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Bits ‘n ‘Pieces: Restaurants’ owners inspired by their heritage

The Columbian
Published: January 4, 2010, 12:00am
4 Photos
Charlie Ingle, one of the two Charleses who provide the namesake for the new Charlies Bistro.
Charlie Ingle, one of the two Charleses who provide the namesake for the new Charlies Bistro. Photo Gallery

When the owners of La Bottega decided to branch out with another restaurant, they looked no further than their own heritage for inspiration. Charlies Bistro in the former 1220 Main Restaurant & Bar space is named after Peter Dougherty’s two grandfathers, both named Charles. It’s also a nod to a restaurant in North Dakota called Charlie’s on Main that Lisa Dougherty used to frequent with her grandmother.

The family focus is evident in the cuisine and the decor, said Peter, 43. Charlies Bistro specializes in retro American food, dishes such as beef Wellington and oysters Rockefeller. A picture of Peter’s maternal grandfather, who was a professional boxer, adorns the restaurant’s bar area, as well as the Web site, http://charliesbistro.com.

The restaurant opened Dec. 11, and the Vancouver couple, who have three children, are dividing and conquering to manage both La Bottega in Uptown Village and the nearby Charlies Bistro.

“Our effort is not to compete with ourselves, because we’re only seven blocks away, but to create an alternate space, an alternate choice for dining,” Peter said.

Peace Corps volunteer to share experience

Natalie Brusseau is home visiting her family in Vancouver midway through her Peace Corps service in Ukraine, where she teaches English to fourth- through 11th-grade students. In addition to reuniting with family and friends, Brusseau, 26, will give a talk about her experiences at 6 p.m. Thursday at Washington State University Vancouver. The Heritage High School graduate received her bachelor’s degree from WSU Vancouver in 2006.

Brusseau said she has learned to “go with the flow” while traveling in Ukraine. Once, she had to jump from a moving train to reach her destination. In an e-mail before she left for home last week, Brusseau said she has been most surprised by Ukrainians’ hospitality.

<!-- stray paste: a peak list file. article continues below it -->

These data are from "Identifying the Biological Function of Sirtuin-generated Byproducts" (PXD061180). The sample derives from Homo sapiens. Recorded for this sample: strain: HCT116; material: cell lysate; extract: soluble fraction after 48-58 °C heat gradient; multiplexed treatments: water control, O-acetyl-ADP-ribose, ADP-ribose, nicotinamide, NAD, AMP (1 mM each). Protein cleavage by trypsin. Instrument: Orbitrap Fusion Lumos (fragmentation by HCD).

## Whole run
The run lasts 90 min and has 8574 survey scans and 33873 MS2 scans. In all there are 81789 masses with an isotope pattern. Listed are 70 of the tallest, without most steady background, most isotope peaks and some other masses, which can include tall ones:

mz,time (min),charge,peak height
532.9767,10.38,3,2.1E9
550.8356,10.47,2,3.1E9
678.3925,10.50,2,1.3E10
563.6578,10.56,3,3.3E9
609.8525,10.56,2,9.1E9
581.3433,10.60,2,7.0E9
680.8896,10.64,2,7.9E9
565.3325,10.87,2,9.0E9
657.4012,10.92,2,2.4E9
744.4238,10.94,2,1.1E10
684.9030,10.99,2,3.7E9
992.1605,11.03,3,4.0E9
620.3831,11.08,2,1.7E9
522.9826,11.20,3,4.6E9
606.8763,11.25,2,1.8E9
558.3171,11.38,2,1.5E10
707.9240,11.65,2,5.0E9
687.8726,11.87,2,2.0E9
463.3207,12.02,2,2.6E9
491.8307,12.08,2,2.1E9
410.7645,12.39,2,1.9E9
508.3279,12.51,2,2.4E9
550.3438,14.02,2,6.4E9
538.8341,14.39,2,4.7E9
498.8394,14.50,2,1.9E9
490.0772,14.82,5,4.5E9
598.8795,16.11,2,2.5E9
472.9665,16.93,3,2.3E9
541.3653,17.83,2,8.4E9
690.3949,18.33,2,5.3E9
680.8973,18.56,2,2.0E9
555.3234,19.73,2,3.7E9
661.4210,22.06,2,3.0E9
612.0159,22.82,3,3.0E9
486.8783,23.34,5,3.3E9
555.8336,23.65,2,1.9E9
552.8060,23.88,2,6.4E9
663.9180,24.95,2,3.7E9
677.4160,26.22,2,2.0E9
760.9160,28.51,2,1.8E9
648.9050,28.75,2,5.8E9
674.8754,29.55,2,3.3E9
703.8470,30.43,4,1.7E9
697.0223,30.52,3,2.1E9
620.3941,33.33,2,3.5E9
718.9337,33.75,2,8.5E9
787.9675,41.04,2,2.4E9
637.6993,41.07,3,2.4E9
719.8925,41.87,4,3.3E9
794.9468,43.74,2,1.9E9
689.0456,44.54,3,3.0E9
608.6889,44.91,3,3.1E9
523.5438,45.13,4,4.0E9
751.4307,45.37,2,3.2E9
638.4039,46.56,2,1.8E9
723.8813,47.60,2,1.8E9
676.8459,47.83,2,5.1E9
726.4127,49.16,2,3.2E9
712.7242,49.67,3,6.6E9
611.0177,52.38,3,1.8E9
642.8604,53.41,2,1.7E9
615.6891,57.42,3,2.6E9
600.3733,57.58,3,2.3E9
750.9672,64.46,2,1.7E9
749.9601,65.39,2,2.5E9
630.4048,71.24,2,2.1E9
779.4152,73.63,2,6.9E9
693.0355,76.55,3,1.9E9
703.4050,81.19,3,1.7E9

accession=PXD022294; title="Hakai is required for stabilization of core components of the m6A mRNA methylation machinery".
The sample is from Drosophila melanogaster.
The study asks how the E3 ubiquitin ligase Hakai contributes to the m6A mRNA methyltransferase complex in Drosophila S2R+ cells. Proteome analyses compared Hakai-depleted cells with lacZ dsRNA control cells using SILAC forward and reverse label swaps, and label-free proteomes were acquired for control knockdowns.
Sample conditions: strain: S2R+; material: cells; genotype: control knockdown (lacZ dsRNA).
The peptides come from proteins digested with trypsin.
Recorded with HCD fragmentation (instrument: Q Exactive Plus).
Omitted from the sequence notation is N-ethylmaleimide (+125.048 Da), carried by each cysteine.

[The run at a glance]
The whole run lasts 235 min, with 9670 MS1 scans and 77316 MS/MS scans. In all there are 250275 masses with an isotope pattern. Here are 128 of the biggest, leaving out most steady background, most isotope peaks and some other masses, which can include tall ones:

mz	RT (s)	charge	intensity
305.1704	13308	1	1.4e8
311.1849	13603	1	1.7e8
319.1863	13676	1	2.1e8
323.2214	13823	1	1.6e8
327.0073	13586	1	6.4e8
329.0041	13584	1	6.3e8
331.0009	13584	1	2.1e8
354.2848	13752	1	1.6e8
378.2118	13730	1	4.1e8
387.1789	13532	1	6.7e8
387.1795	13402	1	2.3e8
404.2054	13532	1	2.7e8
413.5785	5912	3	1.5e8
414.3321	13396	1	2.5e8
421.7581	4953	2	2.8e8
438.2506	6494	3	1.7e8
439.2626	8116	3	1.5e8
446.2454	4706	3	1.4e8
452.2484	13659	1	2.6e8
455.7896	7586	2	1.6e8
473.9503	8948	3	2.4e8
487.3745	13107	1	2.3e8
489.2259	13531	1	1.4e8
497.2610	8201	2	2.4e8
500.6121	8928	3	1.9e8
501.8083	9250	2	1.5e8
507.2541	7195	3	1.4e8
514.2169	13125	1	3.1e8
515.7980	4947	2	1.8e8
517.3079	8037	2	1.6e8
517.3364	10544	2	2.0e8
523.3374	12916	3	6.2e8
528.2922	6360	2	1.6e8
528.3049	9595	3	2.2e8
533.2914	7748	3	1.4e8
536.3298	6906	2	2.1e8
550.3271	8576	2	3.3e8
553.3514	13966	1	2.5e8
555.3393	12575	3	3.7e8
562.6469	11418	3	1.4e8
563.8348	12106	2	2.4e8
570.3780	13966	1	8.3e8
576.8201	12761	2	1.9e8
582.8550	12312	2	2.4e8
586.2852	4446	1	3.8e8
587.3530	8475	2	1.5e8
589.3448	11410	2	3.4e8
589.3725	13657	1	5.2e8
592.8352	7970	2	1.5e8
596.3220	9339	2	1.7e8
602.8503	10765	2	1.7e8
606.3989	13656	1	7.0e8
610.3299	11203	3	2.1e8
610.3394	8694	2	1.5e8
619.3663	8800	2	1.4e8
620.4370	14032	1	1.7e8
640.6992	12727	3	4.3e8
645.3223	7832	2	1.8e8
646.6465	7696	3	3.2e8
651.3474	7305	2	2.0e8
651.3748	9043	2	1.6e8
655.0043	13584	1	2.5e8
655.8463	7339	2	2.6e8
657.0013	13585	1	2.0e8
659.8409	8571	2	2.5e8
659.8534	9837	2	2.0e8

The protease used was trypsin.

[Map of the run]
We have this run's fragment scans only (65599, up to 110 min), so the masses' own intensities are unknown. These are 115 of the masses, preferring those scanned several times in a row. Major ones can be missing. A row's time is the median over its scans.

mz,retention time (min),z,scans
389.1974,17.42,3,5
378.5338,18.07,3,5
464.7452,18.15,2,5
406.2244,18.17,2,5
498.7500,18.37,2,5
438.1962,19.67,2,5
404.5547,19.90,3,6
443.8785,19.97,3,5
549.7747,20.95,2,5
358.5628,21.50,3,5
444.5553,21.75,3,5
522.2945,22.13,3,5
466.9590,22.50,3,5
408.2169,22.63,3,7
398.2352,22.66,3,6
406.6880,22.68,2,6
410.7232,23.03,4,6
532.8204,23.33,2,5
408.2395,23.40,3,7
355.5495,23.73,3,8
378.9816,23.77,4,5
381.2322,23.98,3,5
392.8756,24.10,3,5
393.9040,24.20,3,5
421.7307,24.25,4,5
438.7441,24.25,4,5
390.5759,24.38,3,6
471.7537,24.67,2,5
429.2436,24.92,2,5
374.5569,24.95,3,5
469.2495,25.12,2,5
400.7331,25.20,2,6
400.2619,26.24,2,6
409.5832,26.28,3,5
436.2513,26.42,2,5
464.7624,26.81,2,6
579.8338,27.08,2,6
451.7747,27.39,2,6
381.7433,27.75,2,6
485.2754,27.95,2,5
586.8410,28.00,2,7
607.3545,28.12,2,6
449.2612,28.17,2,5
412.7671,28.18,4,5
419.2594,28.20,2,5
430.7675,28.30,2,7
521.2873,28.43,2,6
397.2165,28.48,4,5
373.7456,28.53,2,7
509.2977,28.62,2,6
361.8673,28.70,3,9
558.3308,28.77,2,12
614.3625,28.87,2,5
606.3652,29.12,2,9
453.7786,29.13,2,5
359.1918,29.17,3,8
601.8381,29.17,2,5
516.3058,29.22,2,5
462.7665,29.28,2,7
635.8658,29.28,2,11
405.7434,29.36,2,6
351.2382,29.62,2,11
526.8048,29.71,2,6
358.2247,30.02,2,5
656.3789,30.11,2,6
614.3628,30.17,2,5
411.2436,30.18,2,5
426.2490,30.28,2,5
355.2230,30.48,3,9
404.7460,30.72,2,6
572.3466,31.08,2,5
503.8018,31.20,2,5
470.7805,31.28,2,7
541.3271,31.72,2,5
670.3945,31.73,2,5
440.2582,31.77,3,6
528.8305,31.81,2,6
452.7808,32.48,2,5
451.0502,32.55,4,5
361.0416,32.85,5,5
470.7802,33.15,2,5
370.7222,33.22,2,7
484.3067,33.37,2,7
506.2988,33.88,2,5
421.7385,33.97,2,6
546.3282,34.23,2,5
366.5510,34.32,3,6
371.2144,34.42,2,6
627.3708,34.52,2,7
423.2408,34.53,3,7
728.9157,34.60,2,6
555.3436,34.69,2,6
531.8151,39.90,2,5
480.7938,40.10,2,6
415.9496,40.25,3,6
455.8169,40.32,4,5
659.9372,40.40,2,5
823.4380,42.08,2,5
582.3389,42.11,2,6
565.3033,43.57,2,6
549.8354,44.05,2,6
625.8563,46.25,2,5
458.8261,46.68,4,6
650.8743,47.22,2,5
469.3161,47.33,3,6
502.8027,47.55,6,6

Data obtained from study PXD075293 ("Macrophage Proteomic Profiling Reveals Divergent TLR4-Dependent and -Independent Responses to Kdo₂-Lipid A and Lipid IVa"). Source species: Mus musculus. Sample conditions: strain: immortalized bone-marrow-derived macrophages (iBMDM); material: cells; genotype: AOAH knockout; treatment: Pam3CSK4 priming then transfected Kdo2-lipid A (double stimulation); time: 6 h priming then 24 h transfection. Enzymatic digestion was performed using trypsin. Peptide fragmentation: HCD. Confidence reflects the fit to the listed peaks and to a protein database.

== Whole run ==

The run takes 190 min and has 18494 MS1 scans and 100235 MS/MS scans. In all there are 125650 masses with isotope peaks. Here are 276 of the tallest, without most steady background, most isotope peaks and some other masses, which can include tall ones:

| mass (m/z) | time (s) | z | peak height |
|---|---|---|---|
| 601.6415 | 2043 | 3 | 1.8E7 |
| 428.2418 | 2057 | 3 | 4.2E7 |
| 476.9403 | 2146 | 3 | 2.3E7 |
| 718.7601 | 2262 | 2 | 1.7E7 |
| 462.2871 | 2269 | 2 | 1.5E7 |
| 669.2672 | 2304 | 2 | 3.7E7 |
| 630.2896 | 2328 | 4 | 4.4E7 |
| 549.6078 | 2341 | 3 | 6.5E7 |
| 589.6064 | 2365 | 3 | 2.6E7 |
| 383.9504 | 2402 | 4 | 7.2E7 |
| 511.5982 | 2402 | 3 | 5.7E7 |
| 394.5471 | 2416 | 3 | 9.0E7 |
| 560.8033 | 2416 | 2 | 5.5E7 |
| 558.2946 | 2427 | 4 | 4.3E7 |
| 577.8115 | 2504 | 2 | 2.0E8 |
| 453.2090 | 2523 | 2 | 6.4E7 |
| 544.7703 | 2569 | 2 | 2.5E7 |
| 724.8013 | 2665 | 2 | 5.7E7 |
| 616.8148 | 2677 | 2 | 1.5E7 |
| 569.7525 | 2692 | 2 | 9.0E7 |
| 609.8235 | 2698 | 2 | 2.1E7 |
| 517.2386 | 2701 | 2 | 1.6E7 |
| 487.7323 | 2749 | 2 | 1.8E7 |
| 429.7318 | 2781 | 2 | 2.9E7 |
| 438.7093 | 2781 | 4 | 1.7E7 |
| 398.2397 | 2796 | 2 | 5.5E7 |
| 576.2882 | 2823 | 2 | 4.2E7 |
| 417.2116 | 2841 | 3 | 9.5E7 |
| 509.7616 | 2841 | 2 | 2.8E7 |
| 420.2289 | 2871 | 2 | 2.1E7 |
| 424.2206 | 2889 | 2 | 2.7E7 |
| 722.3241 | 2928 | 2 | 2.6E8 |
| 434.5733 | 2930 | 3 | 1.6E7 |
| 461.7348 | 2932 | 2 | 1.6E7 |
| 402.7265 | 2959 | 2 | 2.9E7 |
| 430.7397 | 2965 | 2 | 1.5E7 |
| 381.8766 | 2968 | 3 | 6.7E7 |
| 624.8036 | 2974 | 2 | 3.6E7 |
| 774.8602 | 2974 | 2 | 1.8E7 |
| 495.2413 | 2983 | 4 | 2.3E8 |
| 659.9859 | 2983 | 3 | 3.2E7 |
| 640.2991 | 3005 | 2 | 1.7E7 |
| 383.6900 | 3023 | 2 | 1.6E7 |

“Many families have opened their homes, cooked meals, taught me about Ukrainian life, and shared their stories with me. I am so appreciative of their willingness to treat me as family.”

Grant to support interactive content for Fort Vancouver

Washington State University Vancouver adjunct professor and Camas resident Brett Oppegaard is hoping that a recently received grant changes the way visitors experience the Fort Vancouver National Site.

Oppegaard, a former Columbian reporter, recently received a $9,000 grant from the Historical Promotion Grants Program to produce interactive multimedia content for mobile technologies such as the iPhone or Android.

Oppegaard, 39, isn’t yet sure what the content will be or how it will be delivered to visitors, but possibilities include interactive maps, interactive videos, audio and text.

“Our goal is not to make informational signposts,” Oppegaard said. “Instead of just walking up and getting a factoid, our goal is to immerse people in the history and make them feel like they’re participating.”

The project stems from Oppegaard’s interest in mobile technology and storytelling. He is currently a doctoral student at Texas Tech University and is working on a dissertation related to mobile storytelling.

Oppegaard was drawn to the mostly empty field surrounding the stockade at the Fort Vancouver National Site due to its historical importance.

During the 1840s, the field was home to a bustling village that was among the largest on the West Coast. “It was this really vibrant community filled with people from all over the world,” Oppegaard said.

Bits ’n’ Pieces appears Mondays and Fridays. If you have a story to share, call Features Editor Elisa Williams, 360-735-4561, or send an e-mail to features@columbian.com.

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